Trailblazer: Earth Quaker Action Team


Performers with Hardwork Movement at a youth-led action. Photo by Rachael Warriner

Local green energy, unlocked by local green jobs

by Rachael Warriner: performers with Hardwork Movement at a youth-led action.


Is climate change a huge crisis or a huge opportunity?  Some Pennsylvania community activists are answering: “Both, if we want it to be.”

In 2016, the Earth Quaker Action Team (EQAT) in Philadelphia launched a campaign to persuade their local electrical utility, PECO, to embrace solar energy.  Their goal: that 20 percent of the utility’s power come from solar energy generated within its local service area by 2025.  This is achievable and would spur a major local employment plan to provide green power skills and training to residents of the city’s most marginalized neighbourhoods, including North Philly which suffers from chronic unemployment and a lack of economic opportunities.

The Power Local Green Jobs campaign kicked off in front of the PECO headquarters in September 2015 when green energy advocates staged a public action involving enormous puzzle pieces.  The puzzle creatively depicted their ultimate vision: a Philadelphia powered by green energy generated in its own neighbourhoods.  One puzzle piece showed the sun shining bright in the sky; another showed rooftops gleaming with solar panels.  Each piece was put into the puzzle until there was only one piece missing: the one for PECO.  Community members walked to the doors of PECO headquarters and asked the utility’s CEO to come outside and insert the missing piece so that their vision could be realized.  PECO refused to send anyone outside and refused to talk with them – the company’s customers – about a green energy future.  But the action clearly got its point across, and in a positive way that was more invitational than confrontational.  These community members were inviting PECO to do the right thing and be part of the climate solution.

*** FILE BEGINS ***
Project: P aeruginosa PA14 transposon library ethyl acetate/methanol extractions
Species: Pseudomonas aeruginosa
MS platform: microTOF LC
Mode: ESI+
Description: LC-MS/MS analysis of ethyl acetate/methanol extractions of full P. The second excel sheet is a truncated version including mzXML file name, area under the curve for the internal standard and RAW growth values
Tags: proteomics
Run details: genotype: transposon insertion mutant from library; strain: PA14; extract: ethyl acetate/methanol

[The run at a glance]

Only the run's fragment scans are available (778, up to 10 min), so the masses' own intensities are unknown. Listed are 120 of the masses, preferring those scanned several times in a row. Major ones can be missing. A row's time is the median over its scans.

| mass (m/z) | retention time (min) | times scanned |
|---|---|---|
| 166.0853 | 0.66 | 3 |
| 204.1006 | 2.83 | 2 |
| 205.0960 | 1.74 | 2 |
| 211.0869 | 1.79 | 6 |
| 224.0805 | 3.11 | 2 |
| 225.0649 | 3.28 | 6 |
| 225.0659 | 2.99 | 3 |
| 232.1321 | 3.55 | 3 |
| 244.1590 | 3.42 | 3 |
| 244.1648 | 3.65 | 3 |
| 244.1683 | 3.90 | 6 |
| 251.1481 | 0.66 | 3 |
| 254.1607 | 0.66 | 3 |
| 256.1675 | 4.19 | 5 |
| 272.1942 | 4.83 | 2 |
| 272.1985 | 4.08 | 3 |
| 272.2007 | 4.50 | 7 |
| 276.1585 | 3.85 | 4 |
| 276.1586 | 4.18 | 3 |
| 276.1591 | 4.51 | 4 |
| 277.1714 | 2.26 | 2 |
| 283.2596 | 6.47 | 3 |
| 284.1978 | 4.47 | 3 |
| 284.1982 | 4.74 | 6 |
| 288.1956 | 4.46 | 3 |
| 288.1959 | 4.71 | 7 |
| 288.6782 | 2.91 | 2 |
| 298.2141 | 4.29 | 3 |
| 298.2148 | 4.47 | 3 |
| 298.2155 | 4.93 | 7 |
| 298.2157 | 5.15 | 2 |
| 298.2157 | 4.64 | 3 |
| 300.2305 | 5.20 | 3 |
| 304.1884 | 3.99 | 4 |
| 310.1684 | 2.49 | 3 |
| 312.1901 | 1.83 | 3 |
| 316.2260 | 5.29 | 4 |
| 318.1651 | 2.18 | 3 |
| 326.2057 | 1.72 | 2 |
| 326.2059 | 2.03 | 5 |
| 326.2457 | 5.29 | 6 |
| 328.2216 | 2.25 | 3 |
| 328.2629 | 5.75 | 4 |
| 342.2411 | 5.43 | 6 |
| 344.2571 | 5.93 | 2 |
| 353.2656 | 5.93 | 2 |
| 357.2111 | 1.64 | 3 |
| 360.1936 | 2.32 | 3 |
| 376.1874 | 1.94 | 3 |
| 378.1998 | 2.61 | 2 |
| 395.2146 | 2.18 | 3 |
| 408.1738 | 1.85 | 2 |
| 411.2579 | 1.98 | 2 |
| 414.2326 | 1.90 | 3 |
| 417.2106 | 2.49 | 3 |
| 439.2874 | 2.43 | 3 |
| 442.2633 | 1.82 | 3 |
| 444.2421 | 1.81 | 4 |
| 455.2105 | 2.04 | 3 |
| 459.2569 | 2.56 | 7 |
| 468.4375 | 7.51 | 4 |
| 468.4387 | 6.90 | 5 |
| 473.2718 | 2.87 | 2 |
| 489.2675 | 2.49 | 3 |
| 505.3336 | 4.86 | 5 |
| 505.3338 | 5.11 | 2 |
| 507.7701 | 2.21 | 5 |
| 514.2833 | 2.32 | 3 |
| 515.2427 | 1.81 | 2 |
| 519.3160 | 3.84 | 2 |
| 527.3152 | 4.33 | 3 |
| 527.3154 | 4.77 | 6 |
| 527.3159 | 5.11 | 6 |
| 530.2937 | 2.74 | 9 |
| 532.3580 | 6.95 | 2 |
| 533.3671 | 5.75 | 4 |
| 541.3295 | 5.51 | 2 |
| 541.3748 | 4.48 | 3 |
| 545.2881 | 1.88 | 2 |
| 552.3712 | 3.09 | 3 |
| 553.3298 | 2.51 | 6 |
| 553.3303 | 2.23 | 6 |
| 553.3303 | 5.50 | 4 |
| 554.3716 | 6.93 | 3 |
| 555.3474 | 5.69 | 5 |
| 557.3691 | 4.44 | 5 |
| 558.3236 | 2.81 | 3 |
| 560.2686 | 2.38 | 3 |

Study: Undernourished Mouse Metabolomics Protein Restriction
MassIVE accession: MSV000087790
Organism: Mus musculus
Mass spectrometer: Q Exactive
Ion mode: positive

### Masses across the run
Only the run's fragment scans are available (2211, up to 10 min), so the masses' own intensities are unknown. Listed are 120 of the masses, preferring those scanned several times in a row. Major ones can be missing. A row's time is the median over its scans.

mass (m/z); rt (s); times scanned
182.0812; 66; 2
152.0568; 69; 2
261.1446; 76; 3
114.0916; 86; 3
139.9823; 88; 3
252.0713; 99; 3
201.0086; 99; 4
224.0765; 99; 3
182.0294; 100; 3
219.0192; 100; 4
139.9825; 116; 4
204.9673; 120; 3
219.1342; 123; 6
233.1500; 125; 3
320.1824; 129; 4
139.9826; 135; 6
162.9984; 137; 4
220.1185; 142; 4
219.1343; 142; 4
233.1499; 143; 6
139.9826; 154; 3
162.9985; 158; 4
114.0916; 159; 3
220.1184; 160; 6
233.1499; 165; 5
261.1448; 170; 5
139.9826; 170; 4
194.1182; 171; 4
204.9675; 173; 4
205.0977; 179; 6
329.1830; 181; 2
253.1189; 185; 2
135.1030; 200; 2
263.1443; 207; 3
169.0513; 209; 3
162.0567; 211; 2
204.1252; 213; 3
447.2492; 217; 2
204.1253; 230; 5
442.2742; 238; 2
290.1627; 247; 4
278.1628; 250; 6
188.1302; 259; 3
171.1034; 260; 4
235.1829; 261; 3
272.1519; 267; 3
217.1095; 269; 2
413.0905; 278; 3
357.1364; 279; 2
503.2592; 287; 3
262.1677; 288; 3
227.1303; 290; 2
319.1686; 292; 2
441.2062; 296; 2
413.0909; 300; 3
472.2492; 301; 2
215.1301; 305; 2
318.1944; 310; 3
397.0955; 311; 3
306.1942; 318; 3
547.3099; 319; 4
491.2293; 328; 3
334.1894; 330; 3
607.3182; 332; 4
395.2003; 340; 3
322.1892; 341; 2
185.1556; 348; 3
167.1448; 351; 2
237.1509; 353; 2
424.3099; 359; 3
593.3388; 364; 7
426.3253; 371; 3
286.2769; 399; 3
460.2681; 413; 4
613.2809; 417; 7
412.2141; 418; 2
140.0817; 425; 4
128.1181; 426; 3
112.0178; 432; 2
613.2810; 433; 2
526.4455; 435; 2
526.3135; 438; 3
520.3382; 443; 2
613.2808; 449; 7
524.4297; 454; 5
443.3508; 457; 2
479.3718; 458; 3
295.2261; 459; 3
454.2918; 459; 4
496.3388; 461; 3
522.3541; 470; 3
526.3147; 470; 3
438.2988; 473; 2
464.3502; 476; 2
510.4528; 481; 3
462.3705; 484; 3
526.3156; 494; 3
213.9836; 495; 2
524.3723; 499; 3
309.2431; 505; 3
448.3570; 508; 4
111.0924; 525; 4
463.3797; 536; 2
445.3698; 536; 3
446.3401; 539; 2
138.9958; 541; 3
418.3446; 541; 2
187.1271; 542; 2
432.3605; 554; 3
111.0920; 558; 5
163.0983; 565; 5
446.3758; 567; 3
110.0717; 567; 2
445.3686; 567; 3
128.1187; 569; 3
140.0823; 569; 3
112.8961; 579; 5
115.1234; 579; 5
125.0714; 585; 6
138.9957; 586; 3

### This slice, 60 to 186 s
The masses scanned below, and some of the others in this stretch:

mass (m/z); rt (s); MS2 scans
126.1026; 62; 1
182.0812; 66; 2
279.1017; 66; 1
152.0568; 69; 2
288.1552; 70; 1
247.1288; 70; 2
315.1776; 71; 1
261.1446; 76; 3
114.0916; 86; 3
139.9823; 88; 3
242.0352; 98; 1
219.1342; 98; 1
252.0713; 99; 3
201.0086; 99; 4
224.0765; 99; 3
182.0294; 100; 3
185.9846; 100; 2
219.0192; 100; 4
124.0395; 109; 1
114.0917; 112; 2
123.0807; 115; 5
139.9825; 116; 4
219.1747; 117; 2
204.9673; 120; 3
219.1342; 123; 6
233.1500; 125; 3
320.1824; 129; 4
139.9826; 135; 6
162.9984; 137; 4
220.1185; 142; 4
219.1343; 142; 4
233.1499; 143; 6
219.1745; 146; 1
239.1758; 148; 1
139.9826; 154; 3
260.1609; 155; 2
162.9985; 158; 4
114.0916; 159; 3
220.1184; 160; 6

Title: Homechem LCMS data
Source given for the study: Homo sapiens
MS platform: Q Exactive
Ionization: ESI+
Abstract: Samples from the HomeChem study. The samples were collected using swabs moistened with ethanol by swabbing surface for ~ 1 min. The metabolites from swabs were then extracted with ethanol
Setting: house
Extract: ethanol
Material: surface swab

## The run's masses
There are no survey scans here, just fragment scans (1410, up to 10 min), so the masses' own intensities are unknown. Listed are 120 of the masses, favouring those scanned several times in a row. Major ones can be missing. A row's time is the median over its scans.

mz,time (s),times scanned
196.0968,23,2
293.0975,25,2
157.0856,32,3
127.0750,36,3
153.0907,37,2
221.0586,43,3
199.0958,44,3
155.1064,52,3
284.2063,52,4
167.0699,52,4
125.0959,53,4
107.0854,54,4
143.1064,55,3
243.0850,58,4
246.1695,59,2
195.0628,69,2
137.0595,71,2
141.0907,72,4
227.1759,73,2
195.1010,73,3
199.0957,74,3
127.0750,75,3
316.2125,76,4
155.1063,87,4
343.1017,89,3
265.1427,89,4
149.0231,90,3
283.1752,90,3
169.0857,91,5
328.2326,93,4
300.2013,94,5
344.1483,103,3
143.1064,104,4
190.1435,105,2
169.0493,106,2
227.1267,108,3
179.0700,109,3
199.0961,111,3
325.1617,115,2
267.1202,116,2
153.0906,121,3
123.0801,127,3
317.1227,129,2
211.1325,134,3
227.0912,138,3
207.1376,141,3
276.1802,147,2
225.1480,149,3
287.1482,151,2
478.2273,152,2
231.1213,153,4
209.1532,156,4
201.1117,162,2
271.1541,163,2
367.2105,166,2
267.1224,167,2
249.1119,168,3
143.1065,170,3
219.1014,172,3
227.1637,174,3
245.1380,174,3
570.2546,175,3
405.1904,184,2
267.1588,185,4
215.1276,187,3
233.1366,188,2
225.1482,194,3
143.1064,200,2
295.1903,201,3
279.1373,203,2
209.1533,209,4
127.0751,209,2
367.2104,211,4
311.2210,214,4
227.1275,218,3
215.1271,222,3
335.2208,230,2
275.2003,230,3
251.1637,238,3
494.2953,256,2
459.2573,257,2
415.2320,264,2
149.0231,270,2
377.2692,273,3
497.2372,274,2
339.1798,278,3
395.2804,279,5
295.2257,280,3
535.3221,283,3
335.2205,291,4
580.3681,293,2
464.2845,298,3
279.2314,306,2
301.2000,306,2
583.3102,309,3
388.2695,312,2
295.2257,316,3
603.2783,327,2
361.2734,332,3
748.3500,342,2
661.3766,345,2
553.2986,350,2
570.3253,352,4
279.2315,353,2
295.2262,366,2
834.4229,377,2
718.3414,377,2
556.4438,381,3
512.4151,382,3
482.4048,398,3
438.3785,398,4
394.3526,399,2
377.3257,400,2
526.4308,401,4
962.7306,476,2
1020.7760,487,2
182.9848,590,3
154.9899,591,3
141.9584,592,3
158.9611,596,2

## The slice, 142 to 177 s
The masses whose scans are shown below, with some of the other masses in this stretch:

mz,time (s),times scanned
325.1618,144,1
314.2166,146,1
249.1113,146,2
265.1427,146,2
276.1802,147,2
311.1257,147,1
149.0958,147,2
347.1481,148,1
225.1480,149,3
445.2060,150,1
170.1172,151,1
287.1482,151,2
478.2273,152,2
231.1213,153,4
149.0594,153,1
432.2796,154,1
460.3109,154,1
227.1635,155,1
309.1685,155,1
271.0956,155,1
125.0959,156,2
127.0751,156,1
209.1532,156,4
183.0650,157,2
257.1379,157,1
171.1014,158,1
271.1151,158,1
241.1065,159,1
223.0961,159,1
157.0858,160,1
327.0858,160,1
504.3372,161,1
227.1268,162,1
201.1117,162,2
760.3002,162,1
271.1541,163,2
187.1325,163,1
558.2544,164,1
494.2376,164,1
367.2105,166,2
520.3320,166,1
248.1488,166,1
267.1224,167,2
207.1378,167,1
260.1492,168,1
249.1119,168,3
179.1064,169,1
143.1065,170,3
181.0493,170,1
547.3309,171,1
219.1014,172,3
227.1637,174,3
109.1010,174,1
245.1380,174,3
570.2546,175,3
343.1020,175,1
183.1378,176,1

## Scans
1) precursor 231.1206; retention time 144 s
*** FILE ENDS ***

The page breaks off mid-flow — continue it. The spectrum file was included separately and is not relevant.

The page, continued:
Foot-washing ceremony at PECO's headquarters. Photo by Rachael Warriner

Foot-washing ceremony at PECO’s headquarters. Photo by Rachael Warriner

Foot-washing ceremony at PECO’s headquarters. Photo by Rachael Warriner

Since this initial public action, the Power Local Green Jobscampaign has staged other actions and acts of civil disobedience including a ritual foot-washing ceremony blocking entry to the company’s headquarters during Holy Week. At this year’s action, 18 volunteers were given citations.

Shifting away from fossil fuel powered electricity will significantly lower the carbon footprint of Philadelphia’s households and provide skills training and employment to local young people.

This campaign builds on the success of an earlier EQAT campaign to push PNC Bank, a local financial institution to withdraw financing from corporations who engage in mountain-top removal, one of the most destructive coal mining practices.  With the catchy name BLAM! (Banking Like Appalachia Mattered!), the campaign combined non-violent direct action, consumer “>action, and corporate engagement.  It took years of organizing, educating and advocating, but with enough perseverance PNC Bank met EQAT’s demands in 2015. The young Quakers and other people of faith involved in the Power Local Green Jobs campaign are convinced they can achieve similar successes.

Climate activist Bill McKibben, Rev. Gregory Holston of POWER, and Bishop Dwayne Royster of People Improving Communities through Organizing, at the end of the 100-mile walk for Green Jobs and Justice. Photo by Chris Baker Evens

Climate activist Bill McKibben, Rev. Gregory Holston of POWER, and Bishop Dwayne Royster of People Improving Communities through Organizing, at the end of the 100-mile walk for Green Jobs and Justice. Photo by Chris Baker Evens

Since 2016, the Power Local Green Jobscampaign has partnered with a multi-faith community advocacy network called POWER (Philadelphians Organized to Witness, Empower and Rebuild).  Local church ministers, rabbis and other faith leaders are engaging their communities in the call for a greener energy path and local jobs. The campaign is also expanding into neighbouringcounties around Philadelphia that are also served by PECO.  Last spring, the campaign walked 100 miles through each county of PECO’s service area, making connections between the struggles of urban and rural communities, communities of color, and de-industrialized areas. Getting more of PECO’s customers to pressure the company to commit to local green power is key to winning green jobs.

Filed in: Ecological Justice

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